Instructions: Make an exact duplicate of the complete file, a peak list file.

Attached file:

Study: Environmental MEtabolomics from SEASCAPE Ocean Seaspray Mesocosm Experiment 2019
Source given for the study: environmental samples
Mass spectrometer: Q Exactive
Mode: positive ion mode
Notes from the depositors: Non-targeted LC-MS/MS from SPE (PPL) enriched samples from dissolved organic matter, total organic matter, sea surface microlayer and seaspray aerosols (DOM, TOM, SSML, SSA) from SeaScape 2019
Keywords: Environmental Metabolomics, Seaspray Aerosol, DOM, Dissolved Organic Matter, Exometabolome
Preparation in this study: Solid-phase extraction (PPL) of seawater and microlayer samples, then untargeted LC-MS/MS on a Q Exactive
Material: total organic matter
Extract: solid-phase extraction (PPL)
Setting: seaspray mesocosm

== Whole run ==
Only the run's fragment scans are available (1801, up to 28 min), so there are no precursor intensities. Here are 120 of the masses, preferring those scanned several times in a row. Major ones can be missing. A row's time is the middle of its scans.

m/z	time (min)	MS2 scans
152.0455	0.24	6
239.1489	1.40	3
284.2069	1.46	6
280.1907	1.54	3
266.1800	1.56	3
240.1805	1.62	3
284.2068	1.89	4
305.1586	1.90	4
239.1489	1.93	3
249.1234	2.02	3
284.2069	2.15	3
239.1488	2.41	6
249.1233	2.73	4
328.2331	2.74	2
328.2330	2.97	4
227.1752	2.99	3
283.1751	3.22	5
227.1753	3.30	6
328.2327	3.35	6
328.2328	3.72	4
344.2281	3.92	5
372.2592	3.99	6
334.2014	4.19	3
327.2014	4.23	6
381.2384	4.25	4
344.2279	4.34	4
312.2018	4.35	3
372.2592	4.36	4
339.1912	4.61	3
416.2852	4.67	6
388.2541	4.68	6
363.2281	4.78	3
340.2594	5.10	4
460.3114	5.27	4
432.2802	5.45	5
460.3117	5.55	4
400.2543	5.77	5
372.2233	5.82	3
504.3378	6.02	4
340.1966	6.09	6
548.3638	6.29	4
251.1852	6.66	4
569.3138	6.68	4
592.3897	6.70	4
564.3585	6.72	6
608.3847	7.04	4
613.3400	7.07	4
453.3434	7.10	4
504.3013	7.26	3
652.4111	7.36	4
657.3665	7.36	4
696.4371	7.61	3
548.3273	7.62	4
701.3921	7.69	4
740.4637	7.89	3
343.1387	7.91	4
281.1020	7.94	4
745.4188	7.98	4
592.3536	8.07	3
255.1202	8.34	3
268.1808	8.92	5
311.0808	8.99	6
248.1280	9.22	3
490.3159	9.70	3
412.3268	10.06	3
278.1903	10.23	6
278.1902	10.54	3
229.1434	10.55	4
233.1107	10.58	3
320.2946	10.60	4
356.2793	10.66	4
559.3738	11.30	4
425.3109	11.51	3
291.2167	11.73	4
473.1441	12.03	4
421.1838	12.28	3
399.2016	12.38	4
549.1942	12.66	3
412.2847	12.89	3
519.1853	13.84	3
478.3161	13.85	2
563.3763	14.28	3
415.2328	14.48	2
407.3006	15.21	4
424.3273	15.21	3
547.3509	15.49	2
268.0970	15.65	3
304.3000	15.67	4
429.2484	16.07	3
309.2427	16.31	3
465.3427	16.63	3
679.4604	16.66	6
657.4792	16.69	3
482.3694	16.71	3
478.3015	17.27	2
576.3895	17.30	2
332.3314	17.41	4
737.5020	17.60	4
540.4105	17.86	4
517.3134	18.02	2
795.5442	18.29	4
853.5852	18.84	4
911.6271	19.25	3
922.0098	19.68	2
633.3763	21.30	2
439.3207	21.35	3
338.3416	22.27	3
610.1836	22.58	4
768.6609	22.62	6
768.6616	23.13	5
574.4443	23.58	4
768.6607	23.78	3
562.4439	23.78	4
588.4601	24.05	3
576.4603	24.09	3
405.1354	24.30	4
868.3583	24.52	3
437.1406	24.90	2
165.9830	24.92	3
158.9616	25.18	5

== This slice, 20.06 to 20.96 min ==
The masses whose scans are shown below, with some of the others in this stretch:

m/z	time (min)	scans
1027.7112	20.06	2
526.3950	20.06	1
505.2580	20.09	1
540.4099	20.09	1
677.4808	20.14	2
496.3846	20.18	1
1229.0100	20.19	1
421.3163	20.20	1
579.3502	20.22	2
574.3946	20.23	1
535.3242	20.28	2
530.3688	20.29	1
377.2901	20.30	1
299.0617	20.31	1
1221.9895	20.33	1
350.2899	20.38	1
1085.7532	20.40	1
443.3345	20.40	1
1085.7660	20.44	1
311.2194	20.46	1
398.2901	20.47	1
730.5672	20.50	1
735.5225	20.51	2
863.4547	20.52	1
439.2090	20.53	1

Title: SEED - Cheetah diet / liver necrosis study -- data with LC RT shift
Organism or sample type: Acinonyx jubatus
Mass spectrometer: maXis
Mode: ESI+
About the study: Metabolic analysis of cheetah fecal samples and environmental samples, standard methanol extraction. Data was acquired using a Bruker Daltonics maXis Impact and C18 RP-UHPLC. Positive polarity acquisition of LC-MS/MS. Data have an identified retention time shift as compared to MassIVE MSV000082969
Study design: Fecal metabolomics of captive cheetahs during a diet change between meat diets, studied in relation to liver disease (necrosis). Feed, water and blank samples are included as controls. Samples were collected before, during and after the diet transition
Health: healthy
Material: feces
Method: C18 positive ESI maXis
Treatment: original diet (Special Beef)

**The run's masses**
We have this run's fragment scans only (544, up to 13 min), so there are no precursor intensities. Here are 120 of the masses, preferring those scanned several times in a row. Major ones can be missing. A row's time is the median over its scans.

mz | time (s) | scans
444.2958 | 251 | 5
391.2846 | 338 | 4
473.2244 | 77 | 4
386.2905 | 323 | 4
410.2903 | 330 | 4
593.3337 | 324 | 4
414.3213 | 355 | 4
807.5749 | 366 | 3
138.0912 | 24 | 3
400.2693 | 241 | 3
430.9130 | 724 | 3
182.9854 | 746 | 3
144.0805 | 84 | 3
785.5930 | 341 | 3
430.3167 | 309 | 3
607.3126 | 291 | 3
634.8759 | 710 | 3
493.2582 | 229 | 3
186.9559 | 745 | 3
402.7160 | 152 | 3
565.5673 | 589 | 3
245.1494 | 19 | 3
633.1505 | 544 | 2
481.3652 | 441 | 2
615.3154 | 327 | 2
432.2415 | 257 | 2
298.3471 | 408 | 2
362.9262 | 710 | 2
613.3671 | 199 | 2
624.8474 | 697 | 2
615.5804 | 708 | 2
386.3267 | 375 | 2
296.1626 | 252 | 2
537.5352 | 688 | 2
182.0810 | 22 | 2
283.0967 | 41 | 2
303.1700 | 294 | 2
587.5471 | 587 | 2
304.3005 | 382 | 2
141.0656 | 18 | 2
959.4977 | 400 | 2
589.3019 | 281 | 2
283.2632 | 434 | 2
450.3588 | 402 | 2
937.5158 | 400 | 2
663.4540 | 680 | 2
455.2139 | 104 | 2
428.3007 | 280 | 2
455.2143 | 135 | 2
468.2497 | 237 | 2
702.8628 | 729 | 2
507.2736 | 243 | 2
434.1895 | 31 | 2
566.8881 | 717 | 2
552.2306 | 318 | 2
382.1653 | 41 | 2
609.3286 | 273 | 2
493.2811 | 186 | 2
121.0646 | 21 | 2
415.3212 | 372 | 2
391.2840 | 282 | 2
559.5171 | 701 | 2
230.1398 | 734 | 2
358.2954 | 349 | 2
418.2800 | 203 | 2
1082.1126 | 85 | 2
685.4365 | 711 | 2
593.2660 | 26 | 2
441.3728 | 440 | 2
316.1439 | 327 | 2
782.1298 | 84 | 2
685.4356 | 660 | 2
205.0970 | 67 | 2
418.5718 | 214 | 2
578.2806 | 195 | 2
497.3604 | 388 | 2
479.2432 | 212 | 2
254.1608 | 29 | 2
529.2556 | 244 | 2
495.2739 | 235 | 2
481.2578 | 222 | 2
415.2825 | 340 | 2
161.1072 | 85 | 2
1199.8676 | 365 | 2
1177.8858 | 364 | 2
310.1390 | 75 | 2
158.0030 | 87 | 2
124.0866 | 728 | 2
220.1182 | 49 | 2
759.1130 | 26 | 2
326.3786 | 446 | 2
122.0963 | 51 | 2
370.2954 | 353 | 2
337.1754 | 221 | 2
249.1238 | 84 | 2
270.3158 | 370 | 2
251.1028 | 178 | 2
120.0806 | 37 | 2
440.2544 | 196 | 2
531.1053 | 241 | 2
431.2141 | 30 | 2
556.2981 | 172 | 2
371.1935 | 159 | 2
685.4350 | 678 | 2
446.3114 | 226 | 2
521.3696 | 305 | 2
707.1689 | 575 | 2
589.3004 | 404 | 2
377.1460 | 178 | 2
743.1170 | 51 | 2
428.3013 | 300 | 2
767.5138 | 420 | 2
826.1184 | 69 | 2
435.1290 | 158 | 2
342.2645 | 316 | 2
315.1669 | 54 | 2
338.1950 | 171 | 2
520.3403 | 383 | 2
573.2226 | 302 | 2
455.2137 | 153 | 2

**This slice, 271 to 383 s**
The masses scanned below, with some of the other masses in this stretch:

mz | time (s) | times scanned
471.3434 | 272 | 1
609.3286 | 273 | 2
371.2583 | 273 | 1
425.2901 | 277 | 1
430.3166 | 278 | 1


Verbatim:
Study: Environmental MEtabolomics from SEASCAPE Ocean Seaspray Mesocosm Experiment 2019
Source given for the study: environmental samples
Mass spectrometer: Q Exactive
Mode: positive ion mode
Notes from the depositors: Non-targeted LC-MS/MS from SPE (PPL) enriched samples from dissolved organic matter, total organic matter, sea surface microlayer and seaspray aerosols (DOM, TOM, SSML, SSA) from SeaScape 2019
Keywords: Environmental Metabolomics, Seaspray Aerosol, DOM, Dissolved Organic Matter, Exometabolome
Preparation in this study: Solid-phase extraction (PPL) of seawater and microlayer samples, then untargeted LC-MS/MS on a Q Exactive
Material: total organic matter
Extract: solid-phase extraction (PPL)
Setting: seaspray mesocosm

== Whole run ==
Only the run's fragment scans are available (1801, up to 28 min), so there are no precursor intensities. Here are 120 of the masses, preferring those scanned several times in a row. Major ones can be missing. A row's time is the middle of its scans.

m/z	time (min)	MS2 scans
152.0455	0.24	6
239.1489	1.40	3
284.2069	1.46	6
280.1907	1.54	3
266.1800	1.56	3
240.1805	1.62	3
284.2068	1.89	4
305.1586	1.90	4
239.1489	1.93	3
249.1234	2.02	3
284.2069	2.15	3
239.1488	2.41	6
249.1233	2.73	4
328.2331	2.74	2
328.2330	2.97	4
227.1752	2.99	3
283.1751	3.22	5
227.1753	3.30	6
328.2327	3.35	6
328.2328	3.72	4
344.2281	3.92	5
372.2592	3.99	6
334.2014	4.19	3
327.2014	4.23	6
381.2384	4.25	4
344.2279	4.34	4
312.2018	4.35	3
372.2592	4.36	4
339.1912	4.61	3
416.2852	4.67	6
388.2541	4.68	6
363.2281	4.78	3
340.2594	5.10	4
460.3114	5.27	4
432.2802	5.45	5
460.3117	5.55	4
400.2543	5.77	5
372.2233	5.82	3
504.3378	6.02	4
340.1966	6.09	6
548.3638	6.29	4
251.1852	6.66	4
569.3138	6.68	4
592.3897	6.70	4
564.3585	6.72	6
608.3847	7.04	4
613.3400	7.07	4
453.3434	7.10	4
504.3013	7.26	3
652.4111	7.36	4
657.3665	7.36	4
696.4371	7.61	3
548.3273	7.62	4
701.3921	7.69	4
740.4637	7.89	3
343.1387	7.91	4
281.1020	7.94	4
745.4188	7.98	4
592.3536	8.07	3
255.1202	8.34	3
268.1808	8.92	5
311.0808	8.99	6
248.1280	9.22	3
490.3159	9.70	3
412.3268	10.06	3
278.1903	10.23	6
278.1902	10.54	3
229.1434	10.55	4
233.1107	10.58	3
320.2946	10.60	4
356.2793	10.66	4
559.3738	11.30	4
425.3109	11.51	3
291.2167	11.73	4
473.1441	12.03	4
421.1838	12.28	3
399.2016	12.38	4
549.1942	12.66	3
412.2847	12.89	3
519.1853	13.84	3
478.3161	13.85	2
563.3763	14.28	3
415.2328	14.48	2
407.3006	15.21	4
424.3273	15.21	3
547.3509	15.49	2
268.0970	15.65	3
304.3000	15.67	4
429.2484	16.07	3
309.2427	16.31	3
465.3427	16.63	3
679.4604	16.66	6
657.4792	16.69	3
482.3694	16.71	3
478.3015	17.27	2
576.3895	17.30	2
332.3314	17.41	4
737.5020	17.60	4
540.4105	17.86	4
517.3134	18.02	2
795.5442	18.29	4
853.5852	18.84	4
911.6271	19.25	3
922.0098	19.68	2
633.3763	21.30	2
439.3207	21.35	3
338.3416	22.27	3
610.1836	22.58	4
768.6609	22.62	6
768.6616	23.13	5
574.4443	23.58	4
768.6607	23.78	3
562.4439	23.78	4
588.4601	24.05	3
576.4603	24.09	3
405.1354	24.30	4
868.3583	24.52	3
437.1406	24.90	2
165.9830	24.92	3
158.9616	25.18	5

== This slice, 20.06 to 20.96 min ==
The masses whose scans are shown below, with some of the others in this stretch:

m/z	time (min)	scans
1027.7112	20.06	2
526.3950	20.06	1
505.2580	20.09	1
540.4099	20.09	1
677.4808	20.14	2
496.3846	20.18	1
1229.0100	20.19	1
421.3163	20.20	1
579.3502	20.22	2
574.3946	20.23	1
535.3242	20.28	2
530.3688	20.29	1
377.2901	20.30	1
299.0617	20.31	1
1221.9895	20.33	1
350.2899	20.38	1
1085.7532	20.40	1
443.3345	20.40	1
1085.7660	20.44	1
311.2194	20.46	1
398.2901	20.47	1
730.5672	20.50	1
735.5225	20.51	2
863.4547	20.52	1
439.2090	20.53	1

Title: SEED - Cheetah diet / liver necrosis study -- data with LC RT shift
Organism or sample type: Acinonyx jubatus
Mass spectrometer: maXis
Mode: ESI+
About the study: Metabolic analysis of cheetah fecal samples and environmental samples, standard methanol extraction. Data was acquired using a Bruker Daltonics maXis Impact and C18 RP-UHPLC. Positive polarity acquisition of LC-MS/MS. Data have an identified retention time shift as compared to MassIVE MSV000082969
Study design: Fecal metabolomics of captive cheetahs during a diet change between meat diets, studied in relation to liver disease (necrosis). Feed, water and blank samples are included as controls. Samples were collected before, during and after the diet transition
Health: healthy
Material: feces
Method: C18 positive ESI maXis
Treatment: original diet (Special Beef)

**The run's masses**
We have this run's fragment scans only (544, up to 13 min), so there are no precursor intensities. Here are 120 of the masses, preferring those scanned several times in a row. Major ones can be missing. A row's time is the median over its scans.

mz | time (s) | scans
444.2958 | 251 | 5
391.2846 | 338 | 4
473.2244 | 77 | 4
386.2905 | 323 | 4
410.2903 | 330 | 4
593.3337 | 324 | 4
414.3213 | 355 | 4
807.5749 | 366 | 3
138.0912 | 24 | 3
400.2693 | 241 | 3
430.9130 | 724 | 3
182.9854 | 746 | 3
144.0805 | 84 | 3
785.5930 | 341 | 3
430.3167 | 309 | 3
607.3126 | 291 | 3
634.8759 | 710 | 3
493.2582 | 229 | 3
186.9559 | 745 | 3
402.7160 | 152 | 3
565.5673 | 589 | 3
245.1494 | 19 | 3
633.1505 | 544 | 2
481.3652 | 441 | 2
615.3154 | 327 | 2
432.2415 | 257 | 2
298.3471 | 408 | 2
362.9262 | 710 | 2
613.3671 | 199 | 2
624.8474 | 697 | 2
615.5804 | 708 | 2
386.3267 | 375 | 2
296.1626 | 252 | 2
537.5352 | 688 | 2
182.0810 | 22 | 2
283.0967 | 41 | 2
303.1700 | 294 | 2
587.5471 | 587 | 2
304.3005 | 382 | 2
141.0656 | 18 | 2
959.4977 | 400 | 2
589.3019 | 281 | 2
283.2632 | 434 | 2
450.3588 | 402 | 2
937.5158 | 400 | 2
663.4540 | 680 | 2
455.2139 | 104 | 2
428.3007 | 280 | 2
455.2143 | 135 | 2
468.2497 | 237 | 2
702.8628 | 729 | 2
507.2736 | 243 | 2
434.1895 | 31 | 2
566.8881 | 717 | 2
552.2306 | 318 | 2
382.1653 | 41 | 2
609.3286 | 273 | 2
493.2811 | 186 | 2
121.0646 | 21 | 2
415.3212 | 372 | 2
391.2840 | 282 | 2
559.5171 | 701 | 2
230.1398 | 734 | 2
358.2954 | 349 | 2
418.2800 | 203 | 2
1082.1126 | 85 | 2
685.4365 | 711 | 2
593.2660 | 26 | 2
441.3728 | 440 | 2
316.1439 | 327 | 2
782.1298 | 84 | 2
685.4356 | 660 | 2
205.0970 | 67 | 2
418.5718 | 214 | 2
578.2806 | 195 | 2
497.3604 | 388 | 2
479.2432 | 212 | 2
254.1608 | 29 | 2
529.2556 | 244 | 2
495.2739 | 235 | 2
481.2578 | 222 | 2
415.2825 | 340 | 2
161.1072 | 85 | 2
1199.8676 | 365 | 2
1177.8858 | 364 | 2
310.1390 | 75 | 2
158.0030 | 87 | 2
124.0866 | 728 | 2
220.1182 | 49 | 2
759.1130 | 26 | 2
326.3786 | 446 | 2
122.0963 | 51 | 2
370.2954 | 353 | 2
337.1754 | 221 | 2
249.1238 | 84 | 2
270.3158 | 370 | 2
251.1028 | 178 | 2
120.0806 | 37 | 2
440.2544 | 196 | 2
531.1053 | 241 | 2
431.2141 | 30 | 2
556.2981 | 172 | 2
371.1935 | 159 | 2
685.4350 | 678 | 2
446.3114 | 226 | 2
521.3696 | 305 | 2
707.1689 | 575 | 2
589.3004 | 404 | 2
377.1460 | 178 | 2
743.1170 | 51 | 2
428.3013 | 300 | 2
767.5138 | 420 | 2
826.1184 | 69 | 2
435.1290 | 158 | 2
342.2645 | 316 | 2
315.1669 | 54 | 2
338.1950 | 171 | 2
520.3403 | 383 | 2
573.2226 | 302 | 2
455.2137 | 153 | 2

**This slice, 271 to 383 s**
The masses scanned below, with some of the other masses in this stretch:

mz | time (s) | times scanned
471.3434 | 272 | 1
609.3286 | 273 | 2
371.2583 | 273 | 1
425.2901 | 277 | 1
430.3166 | 278 | 1